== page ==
I grew up learning the names of the Baha’i months in Arabic and English thanks to Jack Lenz’s “Song of the Months” and I repeatedly played the song to my own children so they too would be familiar with them. It’s a delightfully catchy tune, particularly when you sing “Sovereignty, Dominion and Loftiness!” (If you’re familiar with the song, I’m sure it’s in your head now!)
Jack is a brilliant musician and composer and I’m excited that he has a new project that revolves around the Baha’i calendar and the celebrations and commemorations in the Baha’i year: a songbook, CDs of those songs (both instrumental and a cappella), and a book of the vocal scores. All three are available for purchase, either physically or digitally. In this interview, Jack tells us all about his project and I hope it makes you as excited as I am. Here’s what he said: Continue reading
George Ronald released a children’s title by Gail Radley. Titled Ios and the King, this children’s book retells a tale that has been around for centuries, and was recounted by Abdu’l-Baha. As we turn our thoughts to Abdu’l-Baha in this year that commemorates the centenary of His Passing, I think it is worth sharing this timeless tale, just as He did.
I am so grateful that Gail took the time to share with us a little about her book. Here’s what she said:
Baha’i Blog: Can you tell us a little about yourself?
My background is Unitarian, which gave me a good base for appreciation of various cultures, ethnicities, perspectives, and ways of being. It also demonstrated for me that we should do what we can to give feet to our words. Another element I appreciate from that background is valuing the search for truth—their symbol is a flaming chalice, representing the eternal search for truth. I was lucky enough to come upon the Baha’i teachings at age 15. At the time, I considered myself an agnostic, a rather common stance for Unitarians, I think. This was during the U.S. civil rights movement of the mid-1960s, and I was living close to the nation’s capitol, Washington, D.C. I was actively committed to civil rights, the oneness of humanity, and to related social issues. So, while I didn’t know what to make of Baha’i theology, I was intrigued with the progressive social message. In time, with the Baha’is’ patient teaching, I came to realize the conception of God I had rejected, they didn’t believe in either! Rather than a bearded authoritarian in the sky, they explained that God was an Unknowable Essence— a just and loving Essence. That, I could better grasp. So, I put my feet to the words and declared my belief in Baha’u’llah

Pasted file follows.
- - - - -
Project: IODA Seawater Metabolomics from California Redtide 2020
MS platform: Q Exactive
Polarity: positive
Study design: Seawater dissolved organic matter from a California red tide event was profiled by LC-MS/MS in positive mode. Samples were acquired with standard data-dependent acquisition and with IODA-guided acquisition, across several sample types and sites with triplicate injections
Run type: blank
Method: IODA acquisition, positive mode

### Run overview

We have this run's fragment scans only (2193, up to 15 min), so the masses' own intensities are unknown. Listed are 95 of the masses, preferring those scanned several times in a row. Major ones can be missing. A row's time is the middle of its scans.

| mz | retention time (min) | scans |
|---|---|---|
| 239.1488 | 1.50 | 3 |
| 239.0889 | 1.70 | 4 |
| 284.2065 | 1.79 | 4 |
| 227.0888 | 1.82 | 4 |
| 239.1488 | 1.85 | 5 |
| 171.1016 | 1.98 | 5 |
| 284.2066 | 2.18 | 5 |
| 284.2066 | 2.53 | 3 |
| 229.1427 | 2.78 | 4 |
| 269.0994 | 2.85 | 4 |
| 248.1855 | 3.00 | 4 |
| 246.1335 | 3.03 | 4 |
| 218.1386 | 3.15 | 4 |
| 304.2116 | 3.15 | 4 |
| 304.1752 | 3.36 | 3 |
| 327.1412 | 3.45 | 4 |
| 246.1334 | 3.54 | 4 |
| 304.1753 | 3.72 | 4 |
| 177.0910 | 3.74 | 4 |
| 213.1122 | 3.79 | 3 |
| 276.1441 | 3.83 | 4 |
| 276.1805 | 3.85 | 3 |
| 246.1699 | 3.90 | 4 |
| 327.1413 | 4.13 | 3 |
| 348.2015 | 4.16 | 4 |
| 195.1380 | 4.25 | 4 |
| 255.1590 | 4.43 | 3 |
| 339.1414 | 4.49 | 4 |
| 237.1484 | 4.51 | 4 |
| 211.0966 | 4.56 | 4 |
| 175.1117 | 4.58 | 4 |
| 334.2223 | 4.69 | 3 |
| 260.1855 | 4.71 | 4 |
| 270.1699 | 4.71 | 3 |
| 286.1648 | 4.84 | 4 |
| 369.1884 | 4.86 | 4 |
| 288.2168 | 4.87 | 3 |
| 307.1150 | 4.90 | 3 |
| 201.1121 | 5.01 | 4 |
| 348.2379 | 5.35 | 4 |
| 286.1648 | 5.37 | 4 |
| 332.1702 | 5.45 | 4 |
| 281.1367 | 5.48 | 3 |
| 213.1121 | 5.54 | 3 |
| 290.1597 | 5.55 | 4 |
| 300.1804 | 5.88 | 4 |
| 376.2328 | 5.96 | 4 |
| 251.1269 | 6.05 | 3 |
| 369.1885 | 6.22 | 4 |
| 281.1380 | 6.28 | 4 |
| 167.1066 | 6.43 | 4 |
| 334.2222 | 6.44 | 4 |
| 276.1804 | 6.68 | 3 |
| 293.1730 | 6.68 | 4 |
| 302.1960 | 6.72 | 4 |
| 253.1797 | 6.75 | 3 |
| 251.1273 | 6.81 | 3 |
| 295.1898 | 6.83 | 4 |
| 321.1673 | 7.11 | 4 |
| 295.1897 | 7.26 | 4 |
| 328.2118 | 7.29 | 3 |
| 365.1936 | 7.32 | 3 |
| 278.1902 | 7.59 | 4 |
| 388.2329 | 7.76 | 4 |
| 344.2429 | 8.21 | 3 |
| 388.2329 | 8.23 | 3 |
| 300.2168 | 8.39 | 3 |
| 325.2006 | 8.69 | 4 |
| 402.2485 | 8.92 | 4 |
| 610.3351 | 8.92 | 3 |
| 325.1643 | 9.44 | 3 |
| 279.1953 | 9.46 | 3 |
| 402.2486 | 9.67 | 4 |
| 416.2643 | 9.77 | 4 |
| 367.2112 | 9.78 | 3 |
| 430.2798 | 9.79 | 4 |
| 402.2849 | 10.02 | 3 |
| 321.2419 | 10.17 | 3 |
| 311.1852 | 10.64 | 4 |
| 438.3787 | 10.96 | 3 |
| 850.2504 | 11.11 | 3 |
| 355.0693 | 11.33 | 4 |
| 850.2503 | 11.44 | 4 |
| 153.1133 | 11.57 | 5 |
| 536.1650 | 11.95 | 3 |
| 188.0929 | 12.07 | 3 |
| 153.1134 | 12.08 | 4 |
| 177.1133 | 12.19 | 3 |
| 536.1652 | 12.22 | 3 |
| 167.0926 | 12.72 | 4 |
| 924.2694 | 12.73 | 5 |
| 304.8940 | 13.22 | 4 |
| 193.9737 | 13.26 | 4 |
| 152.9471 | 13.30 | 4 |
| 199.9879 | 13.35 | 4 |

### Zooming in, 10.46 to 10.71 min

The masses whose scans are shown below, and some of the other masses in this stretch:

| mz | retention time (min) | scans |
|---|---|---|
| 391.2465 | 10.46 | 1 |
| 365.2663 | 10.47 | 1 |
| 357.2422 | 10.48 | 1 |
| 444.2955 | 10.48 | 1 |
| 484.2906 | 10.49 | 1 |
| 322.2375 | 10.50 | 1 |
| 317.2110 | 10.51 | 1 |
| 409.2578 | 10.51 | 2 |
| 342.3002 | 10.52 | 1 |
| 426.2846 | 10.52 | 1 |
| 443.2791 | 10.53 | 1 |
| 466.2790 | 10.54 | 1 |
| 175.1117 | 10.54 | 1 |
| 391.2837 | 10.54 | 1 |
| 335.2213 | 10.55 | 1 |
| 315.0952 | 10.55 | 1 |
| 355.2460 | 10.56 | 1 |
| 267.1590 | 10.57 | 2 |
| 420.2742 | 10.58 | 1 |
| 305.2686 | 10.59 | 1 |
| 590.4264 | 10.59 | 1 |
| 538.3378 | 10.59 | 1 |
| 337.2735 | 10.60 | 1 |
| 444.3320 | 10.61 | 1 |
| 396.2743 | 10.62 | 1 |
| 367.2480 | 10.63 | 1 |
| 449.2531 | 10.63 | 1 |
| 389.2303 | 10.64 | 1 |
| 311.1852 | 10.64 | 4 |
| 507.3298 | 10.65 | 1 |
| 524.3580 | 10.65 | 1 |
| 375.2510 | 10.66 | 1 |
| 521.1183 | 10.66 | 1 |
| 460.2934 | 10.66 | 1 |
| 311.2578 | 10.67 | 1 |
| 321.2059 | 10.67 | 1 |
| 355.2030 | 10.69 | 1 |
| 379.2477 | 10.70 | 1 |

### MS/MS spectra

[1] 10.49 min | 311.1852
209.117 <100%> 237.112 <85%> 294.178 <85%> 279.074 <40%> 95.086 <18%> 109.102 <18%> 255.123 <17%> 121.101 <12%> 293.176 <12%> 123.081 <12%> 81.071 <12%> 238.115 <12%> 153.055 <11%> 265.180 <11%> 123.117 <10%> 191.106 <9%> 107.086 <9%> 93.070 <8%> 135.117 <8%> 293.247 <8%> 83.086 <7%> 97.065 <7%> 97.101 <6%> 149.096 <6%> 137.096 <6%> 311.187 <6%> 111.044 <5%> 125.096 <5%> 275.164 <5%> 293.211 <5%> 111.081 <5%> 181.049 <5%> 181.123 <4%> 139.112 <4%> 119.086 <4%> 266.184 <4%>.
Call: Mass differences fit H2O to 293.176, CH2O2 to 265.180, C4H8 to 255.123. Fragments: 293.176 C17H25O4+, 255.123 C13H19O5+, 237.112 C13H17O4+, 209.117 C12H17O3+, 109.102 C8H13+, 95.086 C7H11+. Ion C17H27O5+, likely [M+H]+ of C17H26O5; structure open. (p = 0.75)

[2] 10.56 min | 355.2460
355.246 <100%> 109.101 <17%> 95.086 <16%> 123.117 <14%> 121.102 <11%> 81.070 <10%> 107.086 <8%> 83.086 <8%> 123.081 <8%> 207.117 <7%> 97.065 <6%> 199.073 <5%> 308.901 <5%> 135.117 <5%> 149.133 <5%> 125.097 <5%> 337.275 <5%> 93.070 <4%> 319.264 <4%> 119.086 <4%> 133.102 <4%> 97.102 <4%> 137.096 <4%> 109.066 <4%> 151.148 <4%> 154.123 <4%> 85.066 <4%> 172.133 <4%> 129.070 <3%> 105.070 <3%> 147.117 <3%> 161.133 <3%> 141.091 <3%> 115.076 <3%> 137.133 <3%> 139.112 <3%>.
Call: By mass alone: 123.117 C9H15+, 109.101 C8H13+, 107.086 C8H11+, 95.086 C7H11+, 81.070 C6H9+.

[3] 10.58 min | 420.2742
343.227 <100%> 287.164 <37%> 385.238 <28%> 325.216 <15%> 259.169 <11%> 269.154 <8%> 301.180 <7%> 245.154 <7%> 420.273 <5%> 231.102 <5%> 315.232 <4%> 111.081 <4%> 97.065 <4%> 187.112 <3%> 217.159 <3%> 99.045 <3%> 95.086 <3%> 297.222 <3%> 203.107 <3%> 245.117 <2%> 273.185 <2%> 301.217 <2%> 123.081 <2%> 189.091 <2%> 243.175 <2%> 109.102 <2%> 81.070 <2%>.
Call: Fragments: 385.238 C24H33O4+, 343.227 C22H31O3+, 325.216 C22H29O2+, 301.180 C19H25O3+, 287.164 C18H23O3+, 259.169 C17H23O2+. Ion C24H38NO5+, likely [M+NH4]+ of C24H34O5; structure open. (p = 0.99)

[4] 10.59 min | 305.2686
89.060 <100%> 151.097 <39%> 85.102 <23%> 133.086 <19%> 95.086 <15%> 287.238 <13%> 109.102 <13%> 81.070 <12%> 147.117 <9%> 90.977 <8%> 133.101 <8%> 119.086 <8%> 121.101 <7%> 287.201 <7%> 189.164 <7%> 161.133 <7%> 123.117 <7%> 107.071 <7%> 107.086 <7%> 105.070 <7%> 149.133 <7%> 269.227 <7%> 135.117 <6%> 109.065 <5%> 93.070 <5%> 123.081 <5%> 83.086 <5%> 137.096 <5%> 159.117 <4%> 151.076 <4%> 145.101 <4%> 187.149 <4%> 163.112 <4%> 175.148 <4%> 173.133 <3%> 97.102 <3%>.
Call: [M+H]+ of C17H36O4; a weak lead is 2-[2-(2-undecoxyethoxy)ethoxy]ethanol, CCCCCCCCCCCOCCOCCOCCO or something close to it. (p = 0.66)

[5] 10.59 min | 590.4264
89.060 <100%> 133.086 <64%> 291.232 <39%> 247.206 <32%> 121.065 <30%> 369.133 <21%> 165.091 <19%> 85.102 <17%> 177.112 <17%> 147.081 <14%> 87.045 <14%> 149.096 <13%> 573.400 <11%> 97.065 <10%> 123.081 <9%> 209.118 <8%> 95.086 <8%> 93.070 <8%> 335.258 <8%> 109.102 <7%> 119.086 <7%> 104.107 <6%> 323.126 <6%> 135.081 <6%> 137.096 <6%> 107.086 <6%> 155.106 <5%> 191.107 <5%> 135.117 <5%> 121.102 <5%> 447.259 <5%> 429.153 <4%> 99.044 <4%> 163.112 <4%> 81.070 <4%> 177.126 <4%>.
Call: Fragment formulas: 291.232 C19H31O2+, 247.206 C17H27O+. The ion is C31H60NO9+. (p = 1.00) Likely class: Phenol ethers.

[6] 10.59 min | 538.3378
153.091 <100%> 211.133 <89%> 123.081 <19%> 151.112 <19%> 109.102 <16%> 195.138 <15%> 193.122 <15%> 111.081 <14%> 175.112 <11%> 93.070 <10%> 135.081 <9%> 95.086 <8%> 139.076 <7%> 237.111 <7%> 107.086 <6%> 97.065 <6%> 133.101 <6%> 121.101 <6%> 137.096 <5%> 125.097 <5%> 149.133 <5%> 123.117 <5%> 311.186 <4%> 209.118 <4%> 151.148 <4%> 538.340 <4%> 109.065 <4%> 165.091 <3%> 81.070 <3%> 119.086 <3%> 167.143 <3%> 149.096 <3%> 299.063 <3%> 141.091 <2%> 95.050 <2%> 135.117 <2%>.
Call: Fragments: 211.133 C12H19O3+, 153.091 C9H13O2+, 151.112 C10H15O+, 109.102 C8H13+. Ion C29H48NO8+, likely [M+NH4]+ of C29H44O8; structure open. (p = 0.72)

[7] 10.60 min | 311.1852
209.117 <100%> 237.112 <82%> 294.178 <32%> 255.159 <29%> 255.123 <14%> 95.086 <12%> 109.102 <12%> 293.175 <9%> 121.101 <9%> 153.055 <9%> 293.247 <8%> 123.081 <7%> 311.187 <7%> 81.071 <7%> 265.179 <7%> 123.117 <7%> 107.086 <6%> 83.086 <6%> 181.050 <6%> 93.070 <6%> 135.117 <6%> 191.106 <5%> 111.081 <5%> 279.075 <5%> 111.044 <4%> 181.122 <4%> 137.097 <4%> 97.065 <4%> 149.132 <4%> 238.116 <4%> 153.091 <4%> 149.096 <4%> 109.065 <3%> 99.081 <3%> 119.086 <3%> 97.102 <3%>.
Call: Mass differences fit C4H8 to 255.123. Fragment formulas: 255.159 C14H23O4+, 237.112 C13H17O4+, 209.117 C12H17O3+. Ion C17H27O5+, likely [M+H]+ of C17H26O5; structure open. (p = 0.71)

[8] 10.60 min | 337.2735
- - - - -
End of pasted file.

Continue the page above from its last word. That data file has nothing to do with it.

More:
My ambition to become a writer began when I was eight or nine, and though it faltered a bit during those civil rights years, I never entirely lost sight of it. My late husband, Joe Killeen, enabled me to keep pursuing writing through our long marriage, and my current, journalist husband, Tom Armistead, is also a wonderful supporter. I dedicated Ios and the King to Tom because of his particular love of the mystical aspects of the Faith.
In addition to writing, I’ve taught English at Stetson University in Florida for the last 20-odd years.
I was very curious when I heard about a new Baha’i-inspired podcast called “Who was she?” produced by Tara Jabbari; there are few things that I love more than hearing about the stories of early Baha’i women. With a whole first season already available, I reached out to Tara and she graciously agreed to tell us all about her podcast. Here’s what she shared: Continue reading
The music of Elika Mahony holds a special place in my heart and in our family life so we were thrilled when she released a new global collaborative song called “Waves of One Sea”. No matter how often we listen to it, it never fails to rejoice my soul.
We’ve featured Elika on Baha’i Blog before — most recently, I interviewed her about her album The Exalted One in honor of the bicentenary of the Birth of the Bab. I was curious to learn more about “Waves of One Sea”, and here’s what Elika graciously shared with me: Continue reading